Citing some meandering logic that is difficult to follow at times, Slate argued in a piece by Alex Rowell on Wednesday that Congress may have tanked conservative arguments against President Joe Biden's executive student loan forgiveness action by something it did in the debt relief deal.
See if you can follow this.
One of the arguments made to the Supreme Court against loan forgiveness is the major questions doctrine, a rule that says there must be "clear congressional authorization" for an agency to use "ancillary statutory provisions to fundamentally transform their authority to great effect."
According to Slate, Congress gave authorization for Biden's student loan forgiveness when it failed to enact laws prohibiting such forgiveness and passed the debt ceiling deal, which extended the loan pause for three more months.
The failure of Congress to pass laws banning or negating Biden's loan forgiveness and the fact that it didn't say in the debt ceiling bill that the Department of Education secretary couldn't pause loans in the future amounted to tacit permission for the Biden DOE to extend loan forgiveness, Rowell argued.
The pause was actually broader than debt forgiveness because it applied to all borrowers, whereas forgiveness only applies to certain income levels and Pell Grant recipients.
So if the DOE can pause student loans with Congress's blessing, why can't it forgive them?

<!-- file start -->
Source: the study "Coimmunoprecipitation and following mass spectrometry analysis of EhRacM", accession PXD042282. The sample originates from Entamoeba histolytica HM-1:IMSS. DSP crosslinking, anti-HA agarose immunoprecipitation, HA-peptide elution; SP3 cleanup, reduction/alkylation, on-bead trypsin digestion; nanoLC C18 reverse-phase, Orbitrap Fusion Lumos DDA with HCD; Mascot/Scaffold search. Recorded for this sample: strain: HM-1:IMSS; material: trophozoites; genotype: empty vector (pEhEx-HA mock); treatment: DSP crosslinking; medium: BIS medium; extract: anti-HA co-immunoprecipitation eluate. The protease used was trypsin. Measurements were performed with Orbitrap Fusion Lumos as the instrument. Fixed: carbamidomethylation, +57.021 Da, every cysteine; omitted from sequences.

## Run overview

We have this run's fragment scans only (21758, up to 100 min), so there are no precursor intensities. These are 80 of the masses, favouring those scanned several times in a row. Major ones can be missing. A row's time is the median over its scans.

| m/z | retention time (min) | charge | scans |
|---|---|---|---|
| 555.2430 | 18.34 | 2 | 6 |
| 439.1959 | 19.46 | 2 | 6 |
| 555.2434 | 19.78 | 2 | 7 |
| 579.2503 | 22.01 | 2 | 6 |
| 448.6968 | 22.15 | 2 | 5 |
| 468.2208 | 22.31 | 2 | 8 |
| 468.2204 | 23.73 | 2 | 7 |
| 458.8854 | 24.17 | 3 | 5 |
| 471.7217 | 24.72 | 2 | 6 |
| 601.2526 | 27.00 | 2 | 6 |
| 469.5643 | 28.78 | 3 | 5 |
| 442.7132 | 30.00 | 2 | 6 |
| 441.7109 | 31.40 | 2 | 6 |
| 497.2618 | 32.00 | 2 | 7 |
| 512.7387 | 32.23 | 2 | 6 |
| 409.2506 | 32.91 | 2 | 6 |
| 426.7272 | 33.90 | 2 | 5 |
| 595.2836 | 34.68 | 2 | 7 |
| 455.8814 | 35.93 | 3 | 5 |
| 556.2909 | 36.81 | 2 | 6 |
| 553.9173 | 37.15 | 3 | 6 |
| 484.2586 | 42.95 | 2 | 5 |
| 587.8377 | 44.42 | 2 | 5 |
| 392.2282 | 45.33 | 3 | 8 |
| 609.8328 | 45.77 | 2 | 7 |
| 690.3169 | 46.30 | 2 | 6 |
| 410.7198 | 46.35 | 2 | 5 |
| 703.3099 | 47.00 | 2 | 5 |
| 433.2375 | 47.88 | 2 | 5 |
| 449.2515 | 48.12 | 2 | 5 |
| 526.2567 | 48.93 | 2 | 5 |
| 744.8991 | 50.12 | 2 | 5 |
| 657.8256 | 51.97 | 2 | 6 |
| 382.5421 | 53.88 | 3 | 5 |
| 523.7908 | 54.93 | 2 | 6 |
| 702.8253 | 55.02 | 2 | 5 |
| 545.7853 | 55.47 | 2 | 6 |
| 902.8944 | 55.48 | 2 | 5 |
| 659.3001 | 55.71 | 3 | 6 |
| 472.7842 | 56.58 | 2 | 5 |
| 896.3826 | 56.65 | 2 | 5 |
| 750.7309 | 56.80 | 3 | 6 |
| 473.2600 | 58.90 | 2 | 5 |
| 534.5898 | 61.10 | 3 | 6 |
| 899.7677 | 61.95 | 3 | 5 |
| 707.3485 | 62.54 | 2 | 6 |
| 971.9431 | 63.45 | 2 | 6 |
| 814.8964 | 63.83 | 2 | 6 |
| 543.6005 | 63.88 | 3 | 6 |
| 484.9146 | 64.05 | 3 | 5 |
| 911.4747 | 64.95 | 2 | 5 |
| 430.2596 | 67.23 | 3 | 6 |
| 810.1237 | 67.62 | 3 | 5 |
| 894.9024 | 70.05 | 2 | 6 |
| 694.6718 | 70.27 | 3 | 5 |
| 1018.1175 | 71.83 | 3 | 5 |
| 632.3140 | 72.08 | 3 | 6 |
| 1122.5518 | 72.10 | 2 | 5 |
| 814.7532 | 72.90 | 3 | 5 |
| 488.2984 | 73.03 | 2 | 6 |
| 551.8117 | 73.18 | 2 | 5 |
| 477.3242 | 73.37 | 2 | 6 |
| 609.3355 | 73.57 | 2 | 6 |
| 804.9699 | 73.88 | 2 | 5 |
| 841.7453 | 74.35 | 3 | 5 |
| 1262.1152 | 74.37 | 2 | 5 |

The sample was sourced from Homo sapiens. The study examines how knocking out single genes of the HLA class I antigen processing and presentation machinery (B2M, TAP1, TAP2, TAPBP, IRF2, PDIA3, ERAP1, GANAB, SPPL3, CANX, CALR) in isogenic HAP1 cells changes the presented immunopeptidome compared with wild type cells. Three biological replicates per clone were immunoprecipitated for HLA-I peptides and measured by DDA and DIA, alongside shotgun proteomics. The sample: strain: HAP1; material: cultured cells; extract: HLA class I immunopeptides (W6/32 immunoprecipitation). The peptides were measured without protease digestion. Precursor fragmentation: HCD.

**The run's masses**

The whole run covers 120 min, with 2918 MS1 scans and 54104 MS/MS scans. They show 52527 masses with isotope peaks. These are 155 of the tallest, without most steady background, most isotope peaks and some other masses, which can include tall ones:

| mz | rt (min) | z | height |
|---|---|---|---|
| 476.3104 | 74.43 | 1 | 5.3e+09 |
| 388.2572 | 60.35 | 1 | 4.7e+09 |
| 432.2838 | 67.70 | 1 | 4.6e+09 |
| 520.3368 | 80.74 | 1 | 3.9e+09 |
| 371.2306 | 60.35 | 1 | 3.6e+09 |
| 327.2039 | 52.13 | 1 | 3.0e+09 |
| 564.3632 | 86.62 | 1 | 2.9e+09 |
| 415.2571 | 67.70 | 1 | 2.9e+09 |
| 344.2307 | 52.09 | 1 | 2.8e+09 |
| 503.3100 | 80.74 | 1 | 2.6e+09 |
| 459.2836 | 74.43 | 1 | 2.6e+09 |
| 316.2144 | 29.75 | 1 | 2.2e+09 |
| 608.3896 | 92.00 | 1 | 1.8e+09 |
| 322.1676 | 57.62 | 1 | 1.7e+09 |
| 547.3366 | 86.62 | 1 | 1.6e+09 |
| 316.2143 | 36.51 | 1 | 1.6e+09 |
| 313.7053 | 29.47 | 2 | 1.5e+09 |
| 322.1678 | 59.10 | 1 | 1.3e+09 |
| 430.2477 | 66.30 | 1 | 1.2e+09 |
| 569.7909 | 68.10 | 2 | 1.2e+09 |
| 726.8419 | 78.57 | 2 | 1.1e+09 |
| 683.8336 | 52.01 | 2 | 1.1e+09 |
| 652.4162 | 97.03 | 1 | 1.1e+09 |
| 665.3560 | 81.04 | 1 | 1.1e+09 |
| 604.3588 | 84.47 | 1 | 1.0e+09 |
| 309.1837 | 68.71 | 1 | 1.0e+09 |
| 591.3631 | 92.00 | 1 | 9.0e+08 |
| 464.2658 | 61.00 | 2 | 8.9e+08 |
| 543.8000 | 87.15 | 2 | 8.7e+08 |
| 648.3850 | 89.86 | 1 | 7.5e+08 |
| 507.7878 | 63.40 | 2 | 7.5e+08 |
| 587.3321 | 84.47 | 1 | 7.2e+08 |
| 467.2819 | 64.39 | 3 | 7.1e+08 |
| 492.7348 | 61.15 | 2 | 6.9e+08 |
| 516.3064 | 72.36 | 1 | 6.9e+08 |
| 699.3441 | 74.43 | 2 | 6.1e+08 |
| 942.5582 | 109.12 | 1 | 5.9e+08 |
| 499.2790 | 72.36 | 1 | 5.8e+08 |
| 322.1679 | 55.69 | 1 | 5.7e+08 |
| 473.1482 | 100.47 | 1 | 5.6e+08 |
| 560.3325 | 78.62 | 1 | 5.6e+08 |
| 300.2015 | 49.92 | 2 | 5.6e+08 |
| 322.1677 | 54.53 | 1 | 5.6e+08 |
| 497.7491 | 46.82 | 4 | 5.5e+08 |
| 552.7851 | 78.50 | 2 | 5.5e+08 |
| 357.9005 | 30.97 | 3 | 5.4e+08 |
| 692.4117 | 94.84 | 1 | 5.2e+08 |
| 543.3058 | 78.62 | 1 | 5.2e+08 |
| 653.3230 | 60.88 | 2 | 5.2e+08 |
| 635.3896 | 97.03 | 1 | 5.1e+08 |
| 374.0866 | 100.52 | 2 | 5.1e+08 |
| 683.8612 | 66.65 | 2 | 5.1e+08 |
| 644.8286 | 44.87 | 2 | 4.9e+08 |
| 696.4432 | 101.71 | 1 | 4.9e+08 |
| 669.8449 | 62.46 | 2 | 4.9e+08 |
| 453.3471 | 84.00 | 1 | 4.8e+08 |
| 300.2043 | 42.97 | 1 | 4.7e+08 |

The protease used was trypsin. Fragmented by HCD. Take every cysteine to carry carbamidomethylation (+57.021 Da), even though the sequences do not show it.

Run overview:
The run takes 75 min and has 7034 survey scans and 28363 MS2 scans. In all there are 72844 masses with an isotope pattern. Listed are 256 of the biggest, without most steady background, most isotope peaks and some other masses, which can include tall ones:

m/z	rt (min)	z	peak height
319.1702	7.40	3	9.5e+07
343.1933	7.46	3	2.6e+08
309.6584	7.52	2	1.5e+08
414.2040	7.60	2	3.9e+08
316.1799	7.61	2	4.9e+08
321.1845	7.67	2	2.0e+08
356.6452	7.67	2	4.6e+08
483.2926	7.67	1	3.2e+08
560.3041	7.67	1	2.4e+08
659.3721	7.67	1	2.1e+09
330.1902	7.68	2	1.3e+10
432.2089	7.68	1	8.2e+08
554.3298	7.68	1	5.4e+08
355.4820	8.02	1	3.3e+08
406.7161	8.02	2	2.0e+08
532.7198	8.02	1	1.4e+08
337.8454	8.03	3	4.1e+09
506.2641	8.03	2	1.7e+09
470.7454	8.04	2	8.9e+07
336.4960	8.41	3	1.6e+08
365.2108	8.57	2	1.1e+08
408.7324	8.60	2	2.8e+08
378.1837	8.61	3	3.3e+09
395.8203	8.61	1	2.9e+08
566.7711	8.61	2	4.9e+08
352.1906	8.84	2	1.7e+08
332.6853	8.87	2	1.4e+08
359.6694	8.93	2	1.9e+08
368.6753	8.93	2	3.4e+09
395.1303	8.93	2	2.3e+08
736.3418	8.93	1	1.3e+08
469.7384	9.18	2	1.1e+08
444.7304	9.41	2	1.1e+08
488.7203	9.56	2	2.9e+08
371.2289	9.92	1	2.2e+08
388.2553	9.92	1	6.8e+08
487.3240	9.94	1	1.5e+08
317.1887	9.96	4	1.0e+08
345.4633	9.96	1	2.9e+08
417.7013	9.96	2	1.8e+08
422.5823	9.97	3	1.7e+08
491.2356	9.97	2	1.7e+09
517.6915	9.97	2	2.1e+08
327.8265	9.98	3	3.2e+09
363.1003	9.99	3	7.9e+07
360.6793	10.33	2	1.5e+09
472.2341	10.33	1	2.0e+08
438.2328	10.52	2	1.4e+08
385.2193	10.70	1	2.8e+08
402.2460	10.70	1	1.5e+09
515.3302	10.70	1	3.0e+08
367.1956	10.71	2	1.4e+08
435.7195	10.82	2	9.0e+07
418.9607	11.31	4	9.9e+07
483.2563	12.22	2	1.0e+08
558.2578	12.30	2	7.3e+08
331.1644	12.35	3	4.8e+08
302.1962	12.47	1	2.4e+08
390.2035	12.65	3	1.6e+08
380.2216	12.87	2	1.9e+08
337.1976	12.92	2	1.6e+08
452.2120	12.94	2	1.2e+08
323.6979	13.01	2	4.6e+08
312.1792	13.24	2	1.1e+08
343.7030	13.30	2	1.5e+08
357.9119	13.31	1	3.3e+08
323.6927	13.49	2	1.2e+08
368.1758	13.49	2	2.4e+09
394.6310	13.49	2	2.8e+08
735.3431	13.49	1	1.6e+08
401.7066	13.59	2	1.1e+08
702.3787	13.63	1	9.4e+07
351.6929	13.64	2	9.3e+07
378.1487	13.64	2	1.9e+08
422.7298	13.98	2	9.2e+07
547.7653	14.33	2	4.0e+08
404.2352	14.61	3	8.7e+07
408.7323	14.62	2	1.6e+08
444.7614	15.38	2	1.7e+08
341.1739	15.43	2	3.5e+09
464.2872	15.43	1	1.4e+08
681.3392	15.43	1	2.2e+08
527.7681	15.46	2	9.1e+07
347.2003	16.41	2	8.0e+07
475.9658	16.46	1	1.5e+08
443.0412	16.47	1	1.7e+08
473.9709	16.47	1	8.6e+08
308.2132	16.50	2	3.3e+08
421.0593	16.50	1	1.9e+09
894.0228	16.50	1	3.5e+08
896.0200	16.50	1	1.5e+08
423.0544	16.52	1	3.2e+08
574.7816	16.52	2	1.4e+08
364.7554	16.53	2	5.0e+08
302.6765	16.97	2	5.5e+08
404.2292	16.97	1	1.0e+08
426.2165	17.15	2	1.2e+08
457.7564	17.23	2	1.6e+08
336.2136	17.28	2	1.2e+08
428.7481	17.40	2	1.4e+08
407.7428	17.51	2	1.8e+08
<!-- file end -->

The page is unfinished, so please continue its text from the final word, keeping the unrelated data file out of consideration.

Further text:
It's an interesting argument. Here's where it starts to break down.
First of all, Congress's failure to pass laws prohibiting loan forgiveness is due to partisanship and power dynamics, not the merits of such an action.
Biden has overreached in a myriad of actions while president, and for the most part Congress has been unable to stop him because it doesn't have a veto-proof majority in either chamber.
It doesn't make sense that Biden can do anything he wants just because Congress doesn't have a way to stop him. The courts are there to be a check on executive overreach precisely because veto-proof majorities are rare and hard to come by.
Second, there was a clear reason for the student loan pause, even if it did drag on a bit longer than it should have. The pandemic made job prospects uncertain, and the DOE decided to make the playing field level by pausing student loan payments temporarily for everyone until economic footing was more solid.
It's an entirely different thing to forgive people's student loans permanently without a crisis or other compelling reason to precipitate the action.
Surely, the Supreme Court will see the flaws in this new logic and end Biden's overreach in at least this one area.